On Tuesday night, Kyrie Irving will take the floor at Quicken Loans Arena as a member of the visiting team for the first time when the Cleveland Cavaliers host the Boston Celtics in the NBA season opener for both teams.

Could Irving one day return to Cleveland as more than just an opposing player? The 4-time All-Star is unsure.

“I don’t know. I don’t know if it will ever happen,” Irving told The Undefeated's Marc J. Spears when asked if he thinks the Cavs will one day retire his jersey. “I’m appreciative of [my career in Cleveland]. The multiple legacies I want to live in my life, Cleveland is definitely part of one. Whether it’s appreciated or not, it doesn’t matter to me."

On the surface, retiring Irving's former No. 2 jersey would seem like a no-brainer for the Cavs.

After six seasons in Cleveland, Irving ranks eighth in franchise history in scoring, sixth in assists, ninth in steals and third in 3-pointers made. In addition to earning four All-Star appearances, he was named the 2012 NBA Rookie of the Year and won a gold medal as a key member of the U.S. Men's National Team at the 2016 Summer Olympics.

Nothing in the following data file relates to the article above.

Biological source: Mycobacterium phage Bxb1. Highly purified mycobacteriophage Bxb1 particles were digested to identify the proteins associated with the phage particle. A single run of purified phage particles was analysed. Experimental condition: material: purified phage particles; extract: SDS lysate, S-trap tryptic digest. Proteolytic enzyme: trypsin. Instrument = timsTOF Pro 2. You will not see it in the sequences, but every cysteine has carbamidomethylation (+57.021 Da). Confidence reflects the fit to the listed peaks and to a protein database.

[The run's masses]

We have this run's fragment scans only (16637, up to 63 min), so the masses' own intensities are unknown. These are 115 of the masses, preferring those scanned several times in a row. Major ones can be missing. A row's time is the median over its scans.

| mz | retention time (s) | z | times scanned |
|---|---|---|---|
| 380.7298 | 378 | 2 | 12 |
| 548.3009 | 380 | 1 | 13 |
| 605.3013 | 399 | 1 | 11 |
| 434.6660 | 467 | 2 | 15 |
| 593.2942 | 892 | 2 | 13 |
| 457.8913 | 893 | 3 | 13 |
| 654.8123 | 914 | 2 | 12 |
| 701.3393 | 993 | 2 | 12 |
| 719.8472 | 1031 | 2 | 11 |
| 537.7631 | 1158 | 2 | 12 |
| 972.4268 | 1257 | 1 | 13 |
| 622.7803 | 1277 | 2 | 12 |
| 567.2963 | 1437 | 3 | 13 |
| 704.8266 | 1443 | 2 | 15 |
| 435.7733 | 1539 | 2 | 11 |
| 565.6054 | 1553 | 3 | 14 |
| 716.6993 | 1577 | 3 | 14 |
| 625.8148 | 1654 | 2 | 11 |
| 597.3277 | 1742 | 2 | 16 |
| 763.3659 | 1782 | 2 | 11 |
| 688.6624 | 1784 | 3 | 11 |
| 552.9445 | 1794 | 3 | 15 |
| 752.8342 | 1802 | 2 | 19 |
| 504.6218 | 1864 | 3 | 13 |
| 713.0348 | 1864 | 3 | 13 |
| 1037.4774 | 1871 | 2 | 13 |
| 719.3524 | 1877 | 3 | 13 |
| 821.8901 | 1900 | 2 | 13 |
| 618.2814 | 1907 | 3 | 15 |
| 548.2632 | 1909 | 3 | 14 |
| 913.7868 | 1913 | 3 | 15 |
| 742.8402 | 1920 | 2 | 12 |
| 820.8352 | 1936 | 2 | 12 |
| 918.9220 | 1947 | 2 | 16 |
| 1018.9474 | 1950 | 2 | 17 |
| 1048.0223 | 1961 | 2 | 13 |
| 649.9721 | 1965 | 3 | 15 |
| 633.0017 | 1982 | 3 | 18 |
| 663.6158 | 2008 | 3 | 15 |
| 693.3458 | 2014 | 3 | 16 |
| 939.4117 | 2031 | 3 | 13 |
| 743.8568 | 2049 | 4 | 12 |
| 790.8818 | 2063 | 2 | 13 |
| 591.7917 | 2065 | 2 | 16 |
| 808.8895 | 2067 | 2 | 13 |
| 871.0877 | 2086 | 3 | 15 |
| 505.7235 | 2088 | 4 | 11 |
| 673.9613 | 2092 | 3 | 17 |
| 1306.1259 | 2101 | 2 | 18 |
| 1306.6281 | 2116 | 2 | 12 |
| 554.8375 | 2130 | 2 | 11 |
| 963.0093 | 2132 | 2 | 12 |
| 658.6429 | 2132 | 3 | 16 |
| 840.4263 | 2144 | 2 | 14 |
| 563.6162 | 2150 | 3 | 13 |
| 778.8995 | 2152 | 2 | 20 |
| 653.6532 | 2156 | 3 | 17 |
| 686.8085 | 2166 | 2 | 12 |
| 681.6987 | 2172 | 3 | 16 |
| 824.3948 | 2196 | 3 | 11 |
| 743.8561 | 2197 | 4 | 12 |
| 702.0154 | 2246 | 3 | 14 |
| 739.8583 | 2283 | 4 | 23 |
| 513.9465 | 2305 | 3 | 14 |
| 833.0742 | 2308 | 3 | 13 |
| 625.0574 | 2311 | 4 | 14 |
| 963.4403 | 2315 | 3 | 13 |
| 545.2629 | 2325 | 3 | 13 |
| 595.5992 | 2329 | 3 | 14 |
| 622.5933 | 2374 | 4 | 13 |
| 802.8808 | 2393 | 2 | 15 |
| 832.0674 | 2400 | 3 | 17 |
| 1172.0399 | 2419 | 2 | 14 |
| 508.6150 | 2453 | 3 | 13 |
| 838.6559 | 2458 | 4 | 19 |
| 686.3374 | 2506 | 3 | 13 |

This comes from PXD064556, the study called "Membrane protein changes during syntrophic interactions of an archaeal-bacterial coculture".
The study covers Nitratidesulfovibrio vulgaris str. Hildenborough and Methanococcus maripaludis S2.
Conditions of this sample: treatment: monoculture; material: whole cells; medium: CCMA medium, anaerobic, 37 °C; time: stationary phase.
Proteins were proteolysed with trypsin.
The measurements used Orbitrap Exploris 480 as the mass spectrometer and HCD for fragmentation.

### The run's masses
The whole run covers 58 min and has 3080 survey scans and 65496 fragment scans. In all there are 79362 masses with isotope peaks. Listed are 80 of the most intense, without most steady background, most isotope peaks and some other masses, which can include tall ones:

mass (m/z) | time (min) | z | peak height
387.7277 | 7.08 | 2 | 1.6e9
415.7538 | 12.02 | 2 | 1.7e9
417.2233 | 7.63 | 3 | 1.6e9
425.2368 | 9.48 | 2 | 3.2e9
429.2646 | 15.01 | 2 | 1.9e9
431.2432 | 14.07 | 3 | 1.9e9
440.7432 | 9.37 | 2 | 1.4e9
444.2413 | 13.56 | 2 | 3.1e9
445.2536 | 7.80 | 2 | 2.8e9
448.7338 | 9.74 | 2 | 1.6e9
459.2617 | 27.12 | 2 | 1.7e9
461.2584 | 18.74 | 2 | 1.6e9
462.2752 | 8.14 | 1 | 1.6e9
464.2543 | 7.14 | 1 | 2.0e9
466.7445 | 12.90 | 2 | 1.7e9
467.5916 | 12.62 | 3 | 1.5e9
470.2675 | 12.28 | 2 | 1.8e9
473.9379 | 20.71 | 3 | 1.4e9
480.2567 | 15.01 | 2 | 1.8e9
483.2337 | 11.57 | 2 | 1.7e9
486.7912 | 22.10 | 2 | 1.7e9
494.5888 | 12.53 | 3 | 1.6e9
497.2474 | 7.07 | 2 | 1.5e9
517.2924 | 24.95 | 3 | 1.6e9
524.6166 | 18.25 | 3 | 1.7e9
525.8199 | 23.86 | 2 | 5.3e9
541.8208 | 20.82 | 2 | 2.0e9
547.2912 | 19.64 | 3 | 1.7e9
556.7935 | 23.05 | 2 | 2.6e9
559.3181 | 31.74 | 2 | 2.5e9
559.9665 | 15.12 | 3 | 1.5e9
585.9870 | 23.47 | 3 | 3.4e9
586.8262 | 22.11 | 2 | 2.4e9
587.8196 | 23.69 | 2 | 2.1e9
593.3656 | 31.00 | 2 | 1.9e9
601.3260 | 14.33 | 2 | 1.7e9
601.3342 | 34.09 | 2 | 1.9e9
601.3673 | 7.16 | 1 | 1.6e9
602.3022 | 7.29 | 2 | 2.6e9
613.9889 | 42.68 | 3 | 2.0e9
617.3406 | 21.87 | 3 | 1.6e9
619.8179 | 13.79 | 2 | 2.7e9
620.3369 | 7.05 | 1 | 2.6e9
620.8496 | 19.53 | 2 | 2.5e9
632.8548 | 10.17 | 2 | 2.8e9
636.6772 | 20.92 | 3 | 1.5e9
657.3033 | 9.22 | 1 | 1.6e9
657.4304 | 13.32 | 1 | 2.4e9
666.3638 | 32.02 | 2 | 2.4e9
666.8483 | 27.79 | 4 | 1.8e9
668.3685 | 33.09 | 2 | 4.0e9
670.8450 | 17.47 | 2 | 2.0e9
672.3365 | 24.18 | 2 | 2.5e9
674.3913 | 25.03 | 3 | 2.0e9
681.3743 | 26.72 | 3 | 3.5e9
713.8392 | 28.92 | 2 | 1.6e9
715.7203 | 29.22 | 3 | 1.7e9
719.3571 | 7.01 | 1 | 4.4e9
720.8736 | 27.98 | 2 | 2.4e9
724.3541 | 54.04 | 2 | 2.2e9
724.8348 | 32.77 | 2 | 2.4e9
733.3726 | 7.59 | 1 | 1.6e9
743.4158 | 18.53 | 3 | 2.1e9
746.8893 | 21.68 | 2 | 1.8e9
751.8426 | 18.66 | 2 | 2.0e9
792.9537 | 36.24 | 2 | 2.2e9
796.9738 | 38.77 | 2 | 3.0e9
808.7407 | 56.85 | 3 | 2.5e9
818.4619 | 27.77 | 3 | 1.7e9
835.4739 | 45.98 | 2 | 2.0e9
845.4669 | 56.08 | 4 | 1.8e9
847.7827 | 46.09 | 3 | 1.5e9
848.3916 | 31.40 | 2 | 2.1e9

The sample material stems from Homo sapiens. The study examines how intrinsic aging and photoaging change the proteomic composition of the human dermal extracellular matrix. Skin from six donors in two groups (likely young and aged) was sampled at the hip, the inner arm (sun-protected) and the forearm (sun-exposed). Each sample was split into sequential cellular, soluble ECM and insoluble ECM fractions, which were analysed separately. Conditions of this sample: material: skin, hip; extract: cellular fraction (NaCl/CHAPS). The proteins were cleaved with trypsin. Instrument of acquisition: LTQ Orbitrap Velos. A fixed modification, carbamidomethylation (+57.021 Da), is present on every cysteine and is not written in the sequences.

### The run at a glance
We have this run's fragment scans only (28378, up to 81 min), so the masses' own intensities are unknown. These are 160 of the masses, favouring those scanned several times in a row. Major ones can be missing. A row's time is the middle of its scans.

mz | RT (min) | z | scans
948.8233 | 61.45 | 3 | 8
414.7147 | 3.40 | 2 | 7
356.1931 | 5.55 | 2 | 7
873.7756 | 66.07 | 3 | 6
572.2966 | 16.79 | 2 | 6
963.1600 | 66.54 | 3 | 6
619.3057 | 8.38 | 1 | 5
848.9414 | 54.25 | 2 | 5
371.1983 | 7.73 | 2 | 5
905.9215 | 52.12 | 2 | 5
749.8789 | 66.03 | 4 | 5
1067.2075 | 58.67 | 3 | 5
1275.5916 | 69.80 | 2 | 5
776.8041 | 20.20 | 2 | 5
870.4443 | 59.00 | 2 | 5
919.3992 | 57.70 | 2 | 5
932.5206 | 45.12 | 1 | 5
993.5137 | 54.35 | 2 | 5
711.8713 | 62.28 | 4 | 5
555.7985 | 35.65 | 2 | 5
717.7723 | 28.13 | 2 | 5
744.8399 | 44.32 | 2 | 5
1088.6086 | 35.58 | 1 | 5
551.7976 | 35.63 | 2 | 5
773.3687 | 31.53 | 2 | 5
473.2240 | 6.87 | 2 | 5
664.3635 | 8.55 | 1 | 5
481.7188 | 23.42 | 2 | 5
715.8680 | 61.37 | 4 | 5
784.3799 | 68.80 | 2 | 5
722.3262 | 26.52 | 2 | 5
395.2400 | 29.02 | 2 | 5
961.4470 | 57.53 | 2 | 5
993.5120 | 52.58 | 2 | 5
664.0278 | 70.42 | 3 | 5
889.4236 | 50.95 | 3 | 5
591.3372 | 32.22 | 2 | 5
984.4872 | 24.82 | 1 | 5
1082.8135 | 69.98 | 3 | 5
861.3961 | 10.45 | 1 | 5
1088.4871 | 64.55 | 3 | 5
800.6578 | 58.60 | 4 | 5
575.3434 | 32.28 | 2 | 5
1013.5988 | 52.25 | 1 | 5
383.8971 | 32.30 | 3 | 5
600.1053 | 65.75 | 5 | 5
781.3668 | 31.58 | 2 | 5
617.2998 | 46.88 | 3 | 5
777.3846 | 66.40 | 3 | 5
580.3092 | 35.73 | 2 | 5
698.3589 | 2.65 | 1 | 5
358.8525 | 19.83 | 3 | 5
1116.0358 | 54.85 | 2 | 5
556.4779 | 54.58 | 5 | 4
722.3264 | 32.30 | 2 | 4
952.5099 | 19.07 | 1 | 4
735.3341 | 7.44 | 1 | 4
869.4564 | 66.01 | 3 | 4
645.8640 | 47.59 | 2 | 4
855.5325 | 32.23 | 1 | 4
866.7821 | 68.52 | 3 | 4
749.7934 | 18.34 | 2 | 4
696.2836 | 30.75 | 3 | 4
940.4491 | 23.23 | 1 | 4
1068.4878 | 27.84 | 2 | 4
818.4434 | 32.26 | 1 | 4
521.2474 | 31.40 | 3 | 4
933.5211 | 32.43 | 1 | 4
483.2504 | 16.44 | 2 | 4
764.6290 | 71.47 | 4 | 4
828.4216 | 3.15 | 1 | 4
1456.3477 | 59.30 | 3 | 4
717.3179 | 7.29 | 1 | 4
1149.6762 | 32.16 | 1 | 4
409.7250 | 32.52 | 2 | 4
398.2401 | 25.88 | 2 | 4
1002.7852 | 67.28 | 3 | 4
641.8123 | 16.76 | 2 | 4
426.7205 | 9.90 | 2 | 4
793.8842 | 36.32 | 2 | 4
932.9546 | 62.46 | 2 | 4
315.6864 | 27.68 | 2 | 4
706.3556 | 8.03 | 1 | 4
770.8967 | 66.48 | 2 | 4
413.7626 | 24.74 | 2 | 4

And oh yeah, he also hit the biggest shot in team history, sinking the game-winning 3-pointer in the Cavs' Game 7 victory over the Golden State Warriors in the 2016 NBA Finals.

Any future celebrations of Irving's Cleveland legacy, however, will be complicated by the way it came to an end. This past summer, Irving asked the Cavs for a trade, a request they ultimately acquiesced in late-August when they sent the 25-year-old to Boston in exchange for All-Star guard Isaiah Thomas, forward Jae Crowder, center Ante Zizic, the Brooklyn Nets' 2018 first-round pick and a second-round selection via the Miami Heat.

Since then, Irving's rocky relationship with Cleveland megastar LeBron James has produced no shortage of headlines and on Wednesday, Irving also took a thinly veiled jab at Cleveland when he told The Charlotte Observer, "Boston, I’m driving in and (thinking), ‘I’m really playing in a real, live sports city?’"

That all but ensured Irving will receive far from a warm welcome when he takes the court in front of his former fans on Tuesday.

“It’s all love no matter what. I have heard boos at times to hearing cheers in the parade," Irving told Spears. "I’ve been in the championship parade as well as being down 30 in ‘Q Arena.’ So, I’ve heard it all."

But will he ever hear his name called as his jersey rises to the rafters? At this point, that's still a touchy subject.

Time, however, has a funny way of healing most wounds.